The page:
Monday, February 15, 2016

Coloured Pencil–Red Pepper

Here are a few photos showing a coloured pencil drawing of a red pepper.  As I showed in the last post. I start with a tonal scale to work out how to get a gradation from light to dark.  In this particular case, the scale from light to dark is not just one colour but several colours that range from pale yellow to orange to orange red to different tones of red for the pepper.  This is not just a tonal gradation but also a colour gradation following the colour wheel.

I chose to work on grey paper because of the dark background of the composition and I also wanted to experiment with the use of lighter colours on a darker ground.  The coloured pencil process is one which starts with relatively light tones working towards darker tones.  Many layers of colour are added progressively on top of each other.

pepper-02 The basic shape of the composition is drawn in and the lighter colours are added using very light pressure.

pepper-03 I continue to add the lighter tones of colour on the pepper, stem and background.

I use light pressure and I am weaving one colour into another to create a smooth transition.

pepper-04 I have focused on the lighter tones of the pepper using the oranges and red orange colours. Once enough of these colours are applied  and the background colours are added, I can start to slowly darken the shadows of the pepper.

pepper-06 This is the finished study.  The darkest colours were added during the last half of the drawing process. Colours are constantly layered one over the other to get smooth transitions.

Working is layers is a slow process that demands much patience.  The pay off is that layering dark over light creates a more dense and rich depth of colour.

Sunday, February 14, 2016

Drawing with Colour

I introduced colour into my drawing class last week. We worked with coloured pencils and soft pastel. In my opinion, it is easiest to start colour in monochromes. I asked everyone to bring a couple of tones of one colour plus white and black. Here are a couple of demos, one in coloured pencil and one in soft pastel.
cp10 sp-12
coloured pencil soft pastel

Here is a short demo explaining each process. When starting with a new material, I like to begin with a simple tonal scale. It allows me to understand how to create gradations and transitions from one tone to the next.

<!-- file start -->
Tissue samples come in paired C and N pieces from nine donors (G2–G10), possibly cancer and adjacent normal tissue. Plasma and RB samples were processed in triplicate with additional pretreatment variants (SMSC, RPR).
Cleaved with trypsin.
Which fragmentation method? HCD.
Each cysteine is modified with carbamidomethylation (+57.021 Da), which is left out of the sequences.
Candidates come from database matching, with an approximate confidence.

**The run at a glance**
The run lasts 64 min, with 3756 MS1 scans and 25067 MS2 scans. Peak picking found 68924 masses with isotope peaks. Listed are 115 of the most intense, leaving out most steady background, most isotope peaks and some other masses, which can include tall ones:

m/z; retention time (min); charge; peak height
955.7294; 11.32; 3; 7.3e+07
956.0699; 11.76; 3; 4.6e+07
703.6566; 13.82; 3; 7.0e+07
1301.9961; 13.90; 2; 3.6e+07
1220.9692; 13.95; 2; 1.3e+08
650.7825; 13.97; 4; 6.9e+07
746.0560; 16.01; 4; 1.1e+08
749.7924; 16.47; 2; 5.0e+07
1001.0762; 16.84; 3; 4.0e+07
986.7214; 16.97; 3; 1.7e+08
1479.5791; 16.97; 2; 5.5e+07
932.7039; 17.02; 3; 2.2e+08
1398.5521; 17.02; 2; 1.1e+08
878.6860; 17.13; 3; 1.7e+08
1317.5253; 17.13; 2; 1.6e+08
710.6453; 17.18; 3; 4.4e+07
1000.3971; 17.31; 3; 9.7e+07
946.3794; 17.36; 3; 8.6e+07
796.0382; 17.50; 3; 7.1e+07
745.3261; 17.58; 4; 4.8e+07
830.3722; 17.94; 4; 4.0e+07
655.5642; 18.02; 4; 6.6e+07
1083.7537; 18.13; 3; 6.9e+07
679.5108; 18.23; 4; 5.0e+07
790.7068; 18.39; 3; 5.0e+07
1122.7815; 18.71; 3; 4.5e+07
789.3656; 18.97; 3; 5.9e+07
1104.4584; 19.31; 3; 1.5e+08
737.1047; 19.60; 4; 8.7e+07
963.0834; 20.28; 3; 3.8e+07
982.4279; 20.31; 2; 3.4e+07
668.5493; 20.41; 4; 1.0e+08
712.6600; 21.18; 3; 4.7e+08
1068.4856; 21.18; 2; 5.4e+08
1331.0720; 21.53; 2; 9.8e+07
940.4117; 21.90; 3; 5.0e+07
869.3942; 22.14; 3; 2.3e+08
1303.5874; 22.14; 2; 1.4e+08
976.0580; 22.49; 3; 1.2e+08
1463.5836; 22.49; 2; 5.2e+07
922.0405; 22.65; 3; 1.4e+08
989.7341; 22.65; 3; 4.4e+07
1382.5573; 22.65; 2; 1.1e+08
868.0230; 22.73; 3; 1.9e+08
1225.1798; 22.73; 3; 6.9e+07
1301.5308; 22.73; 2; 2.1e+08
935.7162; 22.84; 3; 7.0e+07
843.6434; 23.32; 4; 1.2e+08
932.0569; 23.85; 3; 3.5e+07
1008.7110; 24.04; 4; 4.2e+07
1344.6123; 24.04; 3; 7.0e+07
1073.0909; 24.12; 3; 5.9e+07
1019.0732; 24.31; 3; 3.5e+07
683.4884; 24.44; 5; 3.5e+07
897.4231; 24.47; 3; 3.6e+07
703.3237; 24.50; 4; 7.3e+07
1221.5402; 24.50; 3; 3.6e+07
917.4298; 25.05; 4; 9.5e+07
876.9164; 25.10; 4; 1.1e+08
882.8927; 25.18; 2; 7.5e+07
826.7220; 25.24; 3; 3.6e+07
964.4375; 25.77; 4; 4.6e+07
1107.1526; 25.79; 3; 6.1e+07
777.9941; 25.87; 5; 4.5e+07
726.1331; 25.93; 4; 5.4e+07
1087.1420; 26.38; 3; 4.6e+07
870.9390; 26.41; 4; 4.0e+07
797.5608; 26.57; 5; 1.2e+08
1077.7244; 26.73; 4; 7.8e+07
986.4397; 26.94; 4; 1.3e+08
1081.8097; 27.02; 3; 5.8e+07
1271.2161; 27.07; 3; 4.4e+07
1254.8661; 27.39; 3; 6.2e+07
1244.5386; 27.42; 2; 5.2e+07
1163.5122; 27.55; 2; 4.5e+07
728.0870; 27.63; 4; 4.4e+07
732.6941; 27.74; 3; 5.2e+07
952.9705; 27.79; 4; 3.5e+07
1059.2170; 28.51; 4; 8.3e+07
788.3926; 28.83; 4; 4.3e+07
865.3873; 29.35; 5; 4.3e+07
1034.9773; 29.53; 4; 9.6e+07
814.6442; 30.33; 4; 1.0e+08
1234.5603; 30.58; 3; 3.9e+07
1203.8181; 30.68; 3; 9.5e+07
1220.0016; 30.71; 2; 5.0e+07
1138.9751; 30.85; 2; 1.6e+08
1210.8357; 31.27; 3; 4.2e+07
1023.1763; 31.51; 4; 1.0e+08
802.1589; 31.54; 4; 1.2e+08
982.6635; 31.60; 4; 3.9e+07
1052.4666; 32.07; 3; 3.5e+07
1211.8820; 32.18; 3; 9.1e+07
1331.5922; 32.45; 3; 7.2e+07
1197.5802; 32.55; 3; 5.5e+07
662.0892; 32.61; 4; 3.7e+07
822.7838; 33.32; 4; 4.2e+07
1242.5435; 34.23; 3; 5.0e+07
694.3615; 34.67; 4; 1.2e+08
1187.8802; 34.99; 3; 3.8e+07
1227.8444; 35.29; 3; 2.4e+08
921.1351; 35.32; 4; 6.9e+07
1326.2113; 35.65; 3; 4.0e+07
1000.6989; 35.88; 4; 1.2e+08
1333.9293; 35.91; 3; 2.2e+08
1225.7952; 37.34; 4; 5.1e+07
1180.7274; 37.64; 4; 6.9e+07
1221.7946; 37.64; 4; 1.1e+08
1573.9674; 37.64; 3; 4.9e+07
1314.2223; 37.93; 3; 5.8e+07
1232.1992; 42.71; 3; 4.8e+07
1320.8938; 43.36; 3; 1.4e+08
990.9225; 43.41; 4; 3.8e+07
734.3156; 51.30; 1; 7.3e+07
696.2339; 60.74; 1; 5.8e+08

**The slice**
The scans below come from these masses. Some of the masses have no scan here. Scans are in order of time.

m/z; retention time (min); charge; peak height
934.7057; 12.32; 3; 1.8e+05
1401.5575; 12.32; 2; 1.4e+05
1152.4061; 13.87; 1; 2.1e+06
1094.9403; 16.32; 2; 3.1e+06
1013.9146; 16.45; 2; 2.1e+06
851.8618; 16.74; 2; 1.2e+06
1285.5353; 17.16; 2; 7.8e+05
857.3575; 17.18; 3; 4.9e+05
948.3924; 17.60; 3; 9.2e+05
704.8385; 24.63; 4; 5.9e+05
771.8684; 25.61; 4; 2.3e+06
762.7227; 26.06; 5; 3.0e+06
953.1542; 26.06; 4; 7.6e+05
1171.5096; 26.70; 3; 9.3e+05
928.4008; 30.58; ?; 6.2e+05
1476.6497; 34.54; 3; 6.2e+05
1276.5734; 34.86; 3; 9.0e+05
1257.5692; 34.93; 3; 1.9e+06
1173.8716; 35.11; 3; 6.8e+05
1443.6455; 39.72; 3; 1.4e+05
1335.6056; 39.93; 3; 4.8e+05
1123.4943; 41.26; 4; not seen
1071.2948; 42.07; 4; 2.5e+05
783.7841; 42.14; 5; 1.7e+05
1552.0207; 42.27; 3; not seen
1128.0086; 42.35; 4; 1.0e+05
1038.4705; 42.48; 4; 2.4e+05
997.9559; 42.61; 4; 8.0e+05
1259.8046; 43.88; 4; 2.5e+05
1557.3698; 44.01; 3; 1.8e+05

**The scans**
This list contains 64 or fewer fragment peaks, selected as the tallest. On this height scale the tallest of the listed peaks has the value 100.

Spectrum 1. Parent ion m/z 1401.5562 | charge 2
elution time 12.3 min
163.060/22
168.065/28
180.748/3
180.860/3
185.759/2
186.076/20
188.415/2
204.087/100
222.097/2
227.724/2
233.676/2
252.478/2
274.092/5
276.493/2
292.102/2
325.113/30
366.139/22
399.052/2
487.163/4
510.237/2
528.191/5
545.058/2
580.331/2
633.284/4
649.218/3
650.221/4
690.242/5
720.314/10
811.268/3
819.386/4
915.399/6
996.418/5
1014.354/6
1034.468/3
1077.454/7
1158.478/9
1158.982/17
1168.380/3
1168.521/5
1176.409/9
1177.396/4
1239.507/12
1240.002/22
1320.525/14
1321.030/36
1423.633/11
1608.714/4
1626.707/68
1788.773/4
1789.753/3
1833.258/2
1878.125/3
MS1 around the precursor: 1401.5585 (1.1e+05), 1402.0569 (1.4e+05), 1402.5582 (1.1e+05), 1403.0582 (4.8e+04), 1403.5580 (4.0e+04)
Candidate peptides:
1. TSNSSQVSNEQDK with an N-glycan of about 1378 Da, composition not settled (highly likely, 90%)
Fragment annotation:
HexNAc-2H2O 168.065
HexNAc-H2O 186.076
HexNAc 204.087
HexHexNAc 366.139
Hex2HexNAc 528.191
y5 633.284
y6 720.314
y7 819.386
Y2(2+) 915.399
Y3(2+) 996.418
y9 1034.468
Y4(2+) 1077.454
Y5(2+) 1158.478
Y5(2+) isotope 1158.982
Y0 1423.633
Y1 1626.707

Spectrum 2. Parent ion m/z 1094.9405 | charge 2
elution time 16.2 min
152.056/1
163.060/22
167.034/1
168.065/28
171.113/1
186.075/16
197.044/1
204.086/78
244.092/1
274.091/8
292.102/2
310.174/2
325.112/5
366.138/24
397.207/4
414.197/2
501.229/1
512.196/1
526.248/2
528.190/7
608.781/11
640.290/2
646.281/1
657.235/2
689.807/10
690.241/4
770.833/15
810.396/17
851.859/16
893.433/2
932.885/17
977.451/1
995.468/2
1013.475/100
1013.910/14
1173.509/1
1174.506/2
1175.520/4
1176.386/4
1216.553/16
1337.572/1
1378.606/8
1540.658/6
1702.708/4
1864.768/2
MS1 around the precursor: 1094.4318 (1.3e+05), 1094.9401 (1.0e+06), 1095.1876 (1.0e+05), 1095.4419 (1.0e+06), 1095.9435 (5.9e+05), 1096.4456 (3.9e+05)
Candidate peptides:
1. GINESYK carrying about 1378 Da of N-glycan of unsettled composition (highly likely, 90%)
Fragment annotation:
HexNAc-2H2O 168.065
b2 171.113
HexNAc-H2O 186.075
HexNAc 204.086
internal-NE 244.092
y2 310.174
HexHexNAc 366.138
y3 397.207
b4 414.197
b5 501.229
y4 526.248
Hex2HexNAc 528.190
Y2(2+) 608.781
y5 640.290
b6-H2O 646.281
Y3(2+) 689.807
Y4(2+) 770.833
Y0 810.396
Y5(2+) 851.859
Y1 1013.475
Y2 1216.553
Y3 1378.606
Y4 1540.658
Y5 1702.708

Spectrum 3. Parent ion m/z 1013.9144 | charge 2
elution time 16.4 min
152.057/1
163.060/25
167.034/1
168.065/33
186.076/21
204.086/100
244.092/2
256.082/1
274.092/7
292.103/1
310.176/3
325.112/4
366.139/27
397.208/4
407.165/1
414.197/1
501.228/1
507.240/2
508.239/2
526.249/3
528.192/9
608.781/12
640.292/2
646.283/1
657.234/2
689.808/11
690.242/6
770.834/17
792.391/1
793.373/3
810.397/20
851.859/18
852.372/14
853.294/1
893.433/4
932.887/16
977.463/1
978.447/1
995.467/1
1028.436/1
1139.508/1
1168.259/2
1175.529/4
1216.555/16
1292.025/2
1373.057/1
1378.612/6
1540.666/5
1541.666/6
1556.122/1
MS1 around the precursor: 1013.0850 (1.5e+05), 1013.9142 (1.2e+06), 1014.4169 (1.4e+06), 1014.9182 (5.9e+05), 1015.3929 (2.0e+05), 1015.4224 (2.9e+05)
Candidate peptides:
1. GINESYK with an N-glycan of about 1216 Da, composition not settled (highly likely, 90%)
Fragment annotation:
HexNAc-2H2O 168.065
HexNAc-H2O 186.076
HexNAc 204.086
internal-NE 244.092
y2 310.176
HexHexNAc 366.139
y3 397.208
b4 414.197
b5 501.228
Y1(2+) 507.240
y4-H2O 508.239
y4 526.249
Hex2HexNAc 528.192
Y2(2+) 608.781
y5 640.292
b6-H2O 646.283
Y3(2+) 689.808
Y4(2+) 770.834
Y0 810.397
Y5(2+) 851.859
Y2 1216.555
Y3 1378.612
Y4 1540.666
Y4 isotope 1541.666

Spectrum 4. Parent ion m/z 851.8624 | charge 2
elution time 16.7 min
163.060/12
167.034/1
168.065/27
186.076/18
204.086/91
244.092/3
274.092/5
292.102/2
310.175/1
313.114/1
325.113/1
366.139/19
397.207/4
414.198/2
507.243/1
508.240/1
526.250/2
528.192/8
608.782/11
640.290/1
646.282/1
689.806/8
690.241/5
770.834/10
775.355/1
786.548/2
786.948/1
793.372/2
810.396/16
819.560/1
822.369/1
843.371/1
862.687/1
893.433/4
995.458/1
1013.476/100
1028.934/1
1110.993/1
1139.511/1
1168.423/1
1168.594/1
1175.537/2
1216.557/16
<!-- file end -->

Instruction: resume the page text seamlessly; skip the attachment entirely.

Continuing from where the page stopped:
Coloured Pencil:
For the coloured pencils, I worked with three tones of blue, a pale, medium and very dark tone as well as white.  The drawing is done on smooth bristol.  Here is the tonal scale.

Coloured pencil is best work up in many progressive layers, using a constant pressure of application.  Since it is not an opaque medium, it is also better to work from progressively lighter to darker.  In order to get a smooth gradation of tones, I will apply the lighter tone first, then the darker tone over top.  When I want to get a subtle change in tones I will layer the coloured pencils very progressively, interweaving the tones.  Here is the pear drawing in its stages:

cp-02 cp-03
The lightest blue is used to block in the large shapes.  Attention is paid to the shape of light and shadow. The light shade of blue is applied in several layers before starting to add the darker blue coloured pencil.
cp-04 cp-06
The darker tone of blue of blue is used to strengthen the shadow on the pear, while the lighter tone is applied again in the background. The darker tone of blue is applied to the background.  The darker tone appears lighter because of the many layers of lighter tone beneath it.  The lighter tone of blue is also added to the area between the light and shadow of the pear.

cp-07 cp10
I repeat the layering of light and dark tones on the pear and background until the paper seems almost saturated with the coloured pencil. In the last stage I add the darkest blue into the shadow of the pear.  I also add several layers of the lighter tone of blue to soften the transition between light and shadow.

Soft Pastel:

Soft pastel is worked differently then coloured pencil because it is an opaque drawing medium.  This means that I can apply dark over light or light over dark in order to achieve different gradations of tone.  I am working with Prismacolor Nupastels using several tones of blue plus white. I am using Canson Mi Teintes paper in a creamy off-white. Here is the tonal scale:
sp-04 sp-05
The drawing is blocked in with white.

The lights and shadows and blocked in with white and the lightest blue.
sp-06 sp-08
The light tone of blue is added to the background.  The middle tone of blue is added to the shadow side of the pear. The drawing becomes sharper by working the different areas of light and dark. Blending in the colour: This is an optional stage.  By finger blending the tones the colour of the paper is covered up.  I will generally do this only at the beginning of the drawing because over blending will make the colours dull and lifeless.
sp-09 sp10
I add white and the light tone of blue to the background and foreground using loose cross hatched strokes. I put more white over the blue in the foreground to make certain it is lighter.

I strengthen the shadow of the pear with the middle tone blue.  I continue to cross hatch the light blue and white in the background and foreground.
sp-12 Here is the finished pear drawing. Although I was using only three tones of blue plus white, I am able to get many different subtle tones of blue by applying multiple layers of colour.

Soft pastel is a unique drawing medium because I can create drawings that are graphic and painterly at the same time.  Because of its opacity, I can layer light of dark and dark over light to create different tones.